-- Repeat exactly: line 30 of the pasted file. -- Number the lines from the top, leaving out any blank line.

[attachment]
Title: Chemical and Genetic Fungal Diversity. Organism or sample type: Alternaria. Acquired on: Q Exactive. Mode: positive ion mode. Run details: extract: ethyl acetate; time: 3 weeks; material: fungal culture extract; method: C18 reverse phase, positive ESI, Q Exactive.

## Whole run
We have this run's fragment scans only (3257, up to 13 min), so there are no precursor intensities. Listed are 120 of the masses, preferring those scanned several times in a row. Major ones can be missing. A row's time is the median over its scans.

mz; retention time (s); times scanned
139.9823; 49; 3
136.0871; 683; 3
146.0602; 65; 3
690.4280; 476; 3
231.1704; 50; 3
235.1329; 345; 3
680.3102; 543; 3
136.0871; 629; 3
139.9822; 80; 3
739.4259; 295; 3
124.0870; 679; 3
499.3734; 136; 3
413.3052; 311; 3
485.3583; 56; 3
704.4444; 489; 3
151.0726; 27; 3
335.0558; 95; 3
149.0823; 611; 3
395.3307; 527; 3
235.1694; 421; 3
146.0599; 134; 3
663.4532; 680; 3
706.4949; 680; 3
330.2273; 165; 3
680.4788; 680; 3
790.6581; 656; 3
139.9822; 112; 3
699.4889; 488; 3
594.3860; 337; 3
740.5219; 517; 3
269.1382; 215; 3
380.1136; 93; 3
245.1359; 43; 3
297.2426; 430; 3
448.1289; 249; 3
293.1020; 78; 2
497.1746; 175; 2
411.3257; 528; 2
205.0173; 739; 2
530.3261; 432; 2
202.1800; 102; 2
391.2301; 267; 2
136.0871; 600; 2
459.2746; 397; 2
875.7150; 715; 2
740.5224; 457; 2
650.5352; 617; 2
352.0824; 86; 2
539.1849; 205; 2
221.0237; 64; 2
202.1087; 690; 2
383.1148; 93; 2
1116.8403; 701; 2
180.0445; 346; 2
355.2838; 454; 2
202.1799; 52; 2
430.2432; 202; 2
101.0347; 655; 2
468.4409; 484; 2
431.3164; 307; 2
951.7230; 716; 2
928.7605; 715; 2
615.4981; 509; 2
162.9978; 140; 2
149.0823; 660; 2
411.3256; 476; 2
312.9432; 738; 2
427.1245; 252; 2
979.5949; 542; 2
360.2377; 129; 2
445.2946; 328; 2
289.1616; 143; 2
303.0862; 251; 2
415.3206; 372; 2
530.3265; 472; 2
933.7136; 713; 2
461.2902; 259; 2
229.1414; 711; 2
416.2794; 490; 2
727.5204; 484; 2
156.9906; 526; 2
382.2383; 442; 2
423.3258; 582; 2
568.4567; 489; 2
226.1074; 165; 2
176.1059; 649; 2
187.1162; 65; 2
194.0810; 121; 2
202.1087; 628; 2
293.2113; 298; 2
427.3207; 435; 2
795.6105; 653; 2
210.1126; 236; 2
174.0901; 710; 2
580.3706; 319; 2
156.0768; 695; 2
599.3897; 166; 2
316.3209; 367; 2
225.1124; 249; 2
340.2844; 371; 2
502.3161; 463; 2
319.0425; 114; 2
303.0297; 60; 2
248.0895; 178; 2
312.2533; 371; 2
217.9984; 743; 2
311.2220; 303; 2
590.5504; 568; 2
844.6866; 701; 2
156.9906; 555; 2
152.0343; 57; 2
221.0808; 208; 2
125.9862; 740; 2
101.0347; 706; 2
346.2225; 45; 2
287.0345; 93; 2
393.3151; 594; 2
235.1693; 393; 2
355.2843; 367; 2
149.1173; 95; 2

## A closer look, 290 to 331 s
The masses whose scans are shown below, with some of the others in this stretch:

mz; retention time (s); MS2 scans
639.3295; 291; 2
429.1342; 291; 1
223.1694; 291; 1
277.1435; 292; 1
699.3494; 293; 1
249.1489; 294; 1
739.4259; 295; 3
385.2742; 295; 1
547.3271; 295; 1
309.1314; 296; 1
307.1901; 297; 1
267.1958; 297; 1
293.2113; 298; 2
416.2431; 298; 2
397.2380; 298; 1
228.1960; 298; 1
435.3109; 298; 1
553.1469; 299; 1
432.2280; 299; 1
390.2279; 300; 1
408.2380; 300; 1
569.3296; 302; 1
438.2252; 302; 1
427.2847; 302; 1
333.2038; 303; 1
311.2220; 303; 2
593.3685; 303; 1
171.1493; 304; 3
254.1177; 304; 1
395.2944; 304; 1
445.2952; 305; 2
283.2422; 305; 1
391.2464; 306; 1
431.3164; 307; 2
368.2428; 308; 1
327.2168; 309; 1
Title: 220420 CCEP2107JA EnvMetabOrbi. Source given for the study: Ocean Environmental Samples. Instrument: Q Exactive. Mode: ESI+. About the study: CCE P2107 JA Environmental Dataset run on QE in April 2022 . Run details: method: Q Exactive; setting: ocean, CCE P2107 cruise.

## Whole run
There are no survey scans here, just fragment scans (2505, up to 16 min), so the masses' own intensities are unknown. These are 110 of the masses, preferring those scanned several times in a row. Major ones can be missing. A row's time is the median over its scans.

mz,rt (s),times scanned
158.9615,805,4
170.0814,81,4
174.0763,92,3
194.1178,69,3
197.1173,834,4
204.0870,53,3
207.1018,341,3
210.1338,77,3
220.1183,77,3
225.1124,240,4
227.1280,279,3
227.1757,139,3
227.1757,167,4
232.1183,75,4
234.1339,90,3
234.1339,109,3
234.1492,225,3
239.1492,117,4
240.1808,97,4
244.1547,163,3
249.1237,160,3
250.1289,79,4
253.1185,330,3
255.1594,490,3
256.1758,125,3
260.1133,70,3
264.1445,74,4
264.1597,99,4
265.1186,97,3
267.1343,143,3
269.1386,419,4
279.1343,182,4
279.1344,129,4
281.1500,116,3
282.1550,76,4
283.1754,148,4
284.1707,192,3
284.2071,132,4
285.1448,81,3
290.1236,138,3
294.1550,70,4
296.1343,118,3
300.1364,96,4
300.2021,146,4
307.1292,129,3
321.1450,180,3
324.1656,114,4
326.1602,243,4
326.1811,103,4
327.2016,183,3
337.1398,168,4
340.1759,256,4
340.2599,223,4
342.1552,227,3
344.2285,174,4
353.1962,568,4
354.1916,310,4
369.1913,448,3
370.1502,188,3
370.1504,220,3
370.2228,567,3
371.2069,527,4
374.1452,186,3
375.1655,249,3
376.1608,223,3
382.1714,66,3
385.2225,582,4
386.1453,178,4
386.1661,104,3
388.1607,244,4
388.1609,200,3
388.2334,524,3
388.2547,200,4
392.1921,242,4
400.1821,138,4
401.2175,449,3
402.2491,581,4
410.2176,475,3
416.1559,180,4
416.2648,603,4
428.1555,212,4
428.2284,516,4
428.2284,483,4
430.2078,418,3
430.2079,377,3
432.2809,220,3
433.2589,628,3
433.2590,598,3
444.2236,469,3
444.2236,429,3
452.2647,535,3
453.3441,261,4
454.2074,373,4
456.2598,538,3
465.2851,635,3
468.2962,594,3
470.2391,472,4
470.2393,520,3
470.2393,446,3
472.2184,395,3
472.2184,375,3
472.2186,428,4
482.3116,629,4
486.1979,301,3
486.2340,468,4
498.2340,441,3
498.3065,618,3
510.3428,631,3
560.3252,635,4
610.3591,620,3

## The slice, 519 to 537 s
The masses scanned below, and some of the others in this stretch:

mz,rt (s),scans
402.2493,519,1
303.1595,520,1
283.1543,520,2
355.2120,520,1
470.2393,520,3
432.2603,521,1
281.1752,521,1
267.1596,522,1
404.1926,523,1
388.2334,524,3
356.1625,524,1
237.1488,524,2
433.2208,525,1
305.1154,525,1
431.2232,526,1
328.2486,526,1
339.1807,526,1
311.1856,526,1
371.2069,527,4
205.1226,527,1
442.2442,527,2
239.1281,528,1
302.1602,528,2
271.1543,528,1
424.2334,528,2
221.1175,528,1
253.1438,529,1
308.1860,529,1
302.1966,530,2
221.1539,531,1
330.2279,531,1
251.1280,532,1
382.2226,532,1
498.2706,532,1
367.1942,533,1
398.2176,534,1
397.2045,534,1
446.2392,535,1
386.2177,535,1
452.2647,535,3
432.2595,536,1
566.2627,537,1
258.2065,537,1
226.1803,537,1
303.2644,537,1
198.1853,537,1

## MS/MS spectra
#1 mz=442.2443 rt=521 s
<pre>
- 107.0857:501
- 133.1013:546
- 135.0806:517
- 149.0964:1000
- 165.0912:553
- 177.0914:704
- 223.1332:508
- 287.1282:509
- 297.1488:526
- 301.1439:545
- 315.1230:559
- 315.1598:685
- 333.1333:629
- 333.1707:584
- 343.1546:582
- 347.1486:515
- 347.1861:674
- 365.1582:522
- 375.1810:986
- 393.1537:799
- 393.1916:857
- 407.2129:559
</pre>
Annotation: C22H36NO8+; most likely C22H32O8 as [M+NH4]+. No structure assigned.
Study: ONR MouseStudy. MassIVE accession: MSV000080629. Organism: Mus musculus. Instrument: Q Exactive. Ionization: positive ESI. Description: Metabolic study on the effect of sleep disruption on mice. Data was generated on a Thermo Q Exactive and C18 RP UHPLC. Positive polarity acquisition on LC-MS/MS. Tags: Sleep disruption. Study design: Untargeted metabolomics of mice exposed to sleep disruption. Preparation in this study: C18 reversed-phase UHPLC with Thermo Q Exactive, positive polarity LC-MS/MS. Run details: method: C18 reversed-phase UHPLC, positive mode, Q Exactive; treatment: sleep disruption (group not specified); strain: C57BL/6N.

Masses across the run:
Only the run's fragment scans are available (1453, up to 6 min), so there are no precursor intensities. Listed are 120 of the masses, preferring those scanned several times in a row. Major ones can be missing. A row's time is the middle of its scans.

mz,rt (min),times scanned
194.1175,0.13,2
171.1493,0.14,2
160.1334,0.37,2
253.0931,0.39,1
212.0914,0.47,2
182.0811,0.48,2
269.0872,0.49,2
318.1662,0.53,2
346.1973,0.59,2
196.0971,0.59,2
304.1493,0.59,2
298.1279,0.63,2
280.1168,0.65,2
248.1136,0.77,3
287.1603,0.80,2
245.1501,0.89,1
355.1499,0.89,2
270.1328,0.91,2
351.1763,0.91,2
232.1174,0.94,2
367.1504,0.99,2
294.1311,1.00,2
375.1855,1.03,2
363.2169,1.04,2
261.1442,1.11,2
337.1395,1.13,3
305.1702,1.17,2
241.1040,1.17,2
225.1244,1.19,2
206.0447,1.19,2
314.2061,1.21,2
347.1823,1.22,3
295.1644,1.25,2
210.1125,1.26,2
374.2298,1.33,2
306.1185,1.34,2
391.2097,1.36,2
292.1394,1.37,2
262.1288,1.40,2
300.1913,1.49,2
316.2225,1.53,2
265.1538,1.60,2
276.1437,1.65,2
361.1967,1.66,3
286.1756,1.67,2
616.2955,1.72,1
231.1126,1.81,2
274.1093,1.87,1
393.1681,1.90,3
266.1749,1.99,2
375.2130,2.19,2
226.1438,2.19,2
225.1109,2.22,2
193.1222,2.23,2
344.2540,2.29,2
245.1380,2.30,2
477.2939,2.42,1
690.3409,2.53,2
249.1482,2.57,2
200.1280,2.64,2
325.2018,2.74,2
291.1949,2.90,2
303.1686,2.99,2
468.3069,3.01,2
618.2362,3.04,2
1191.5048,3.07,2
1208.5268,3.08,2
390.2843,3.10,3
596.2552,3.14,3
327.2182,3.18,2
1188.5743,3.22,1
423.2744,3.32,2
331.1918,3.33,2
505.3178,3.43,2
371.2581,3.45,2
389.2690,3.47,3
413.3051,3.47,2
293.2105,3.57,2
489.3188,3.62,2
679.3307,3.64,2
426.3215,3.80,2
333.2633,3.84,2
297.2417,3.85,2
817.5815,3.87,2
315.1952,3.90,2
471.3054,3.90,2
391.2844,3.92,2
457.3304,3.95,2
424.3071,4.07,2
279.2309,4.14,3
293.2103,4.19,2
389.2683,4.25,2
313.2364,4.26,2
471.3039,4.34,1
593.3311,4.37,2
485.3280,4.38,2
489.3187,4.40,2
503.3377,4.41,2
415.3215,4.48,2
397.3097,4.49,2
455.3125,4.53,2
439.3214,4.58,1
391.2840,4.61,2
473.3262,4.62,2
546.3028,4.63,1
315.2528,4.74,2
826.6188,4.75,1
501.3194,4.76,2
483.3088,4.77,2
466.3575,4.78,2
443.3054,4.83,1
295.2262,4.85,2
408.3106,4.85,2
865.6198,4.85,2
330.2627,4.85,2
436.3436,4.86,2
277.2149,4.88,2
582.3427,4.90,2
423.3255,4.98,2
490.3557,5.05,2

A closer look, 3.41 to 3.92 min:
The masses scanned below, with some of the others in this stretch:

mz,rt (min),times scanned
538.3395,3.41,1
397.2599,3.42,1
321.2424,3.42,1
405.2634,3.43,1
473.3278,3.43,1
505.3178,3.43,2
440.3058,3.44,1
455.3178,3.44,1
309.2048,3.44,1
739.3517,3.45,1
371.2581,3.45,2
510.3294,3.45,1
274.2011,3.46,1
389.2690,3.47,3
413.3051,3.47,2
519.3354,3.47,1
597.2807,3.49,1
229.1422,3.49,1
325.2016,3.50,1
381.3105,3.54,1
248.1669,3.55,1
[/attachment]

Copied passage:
790.6581; 656; 3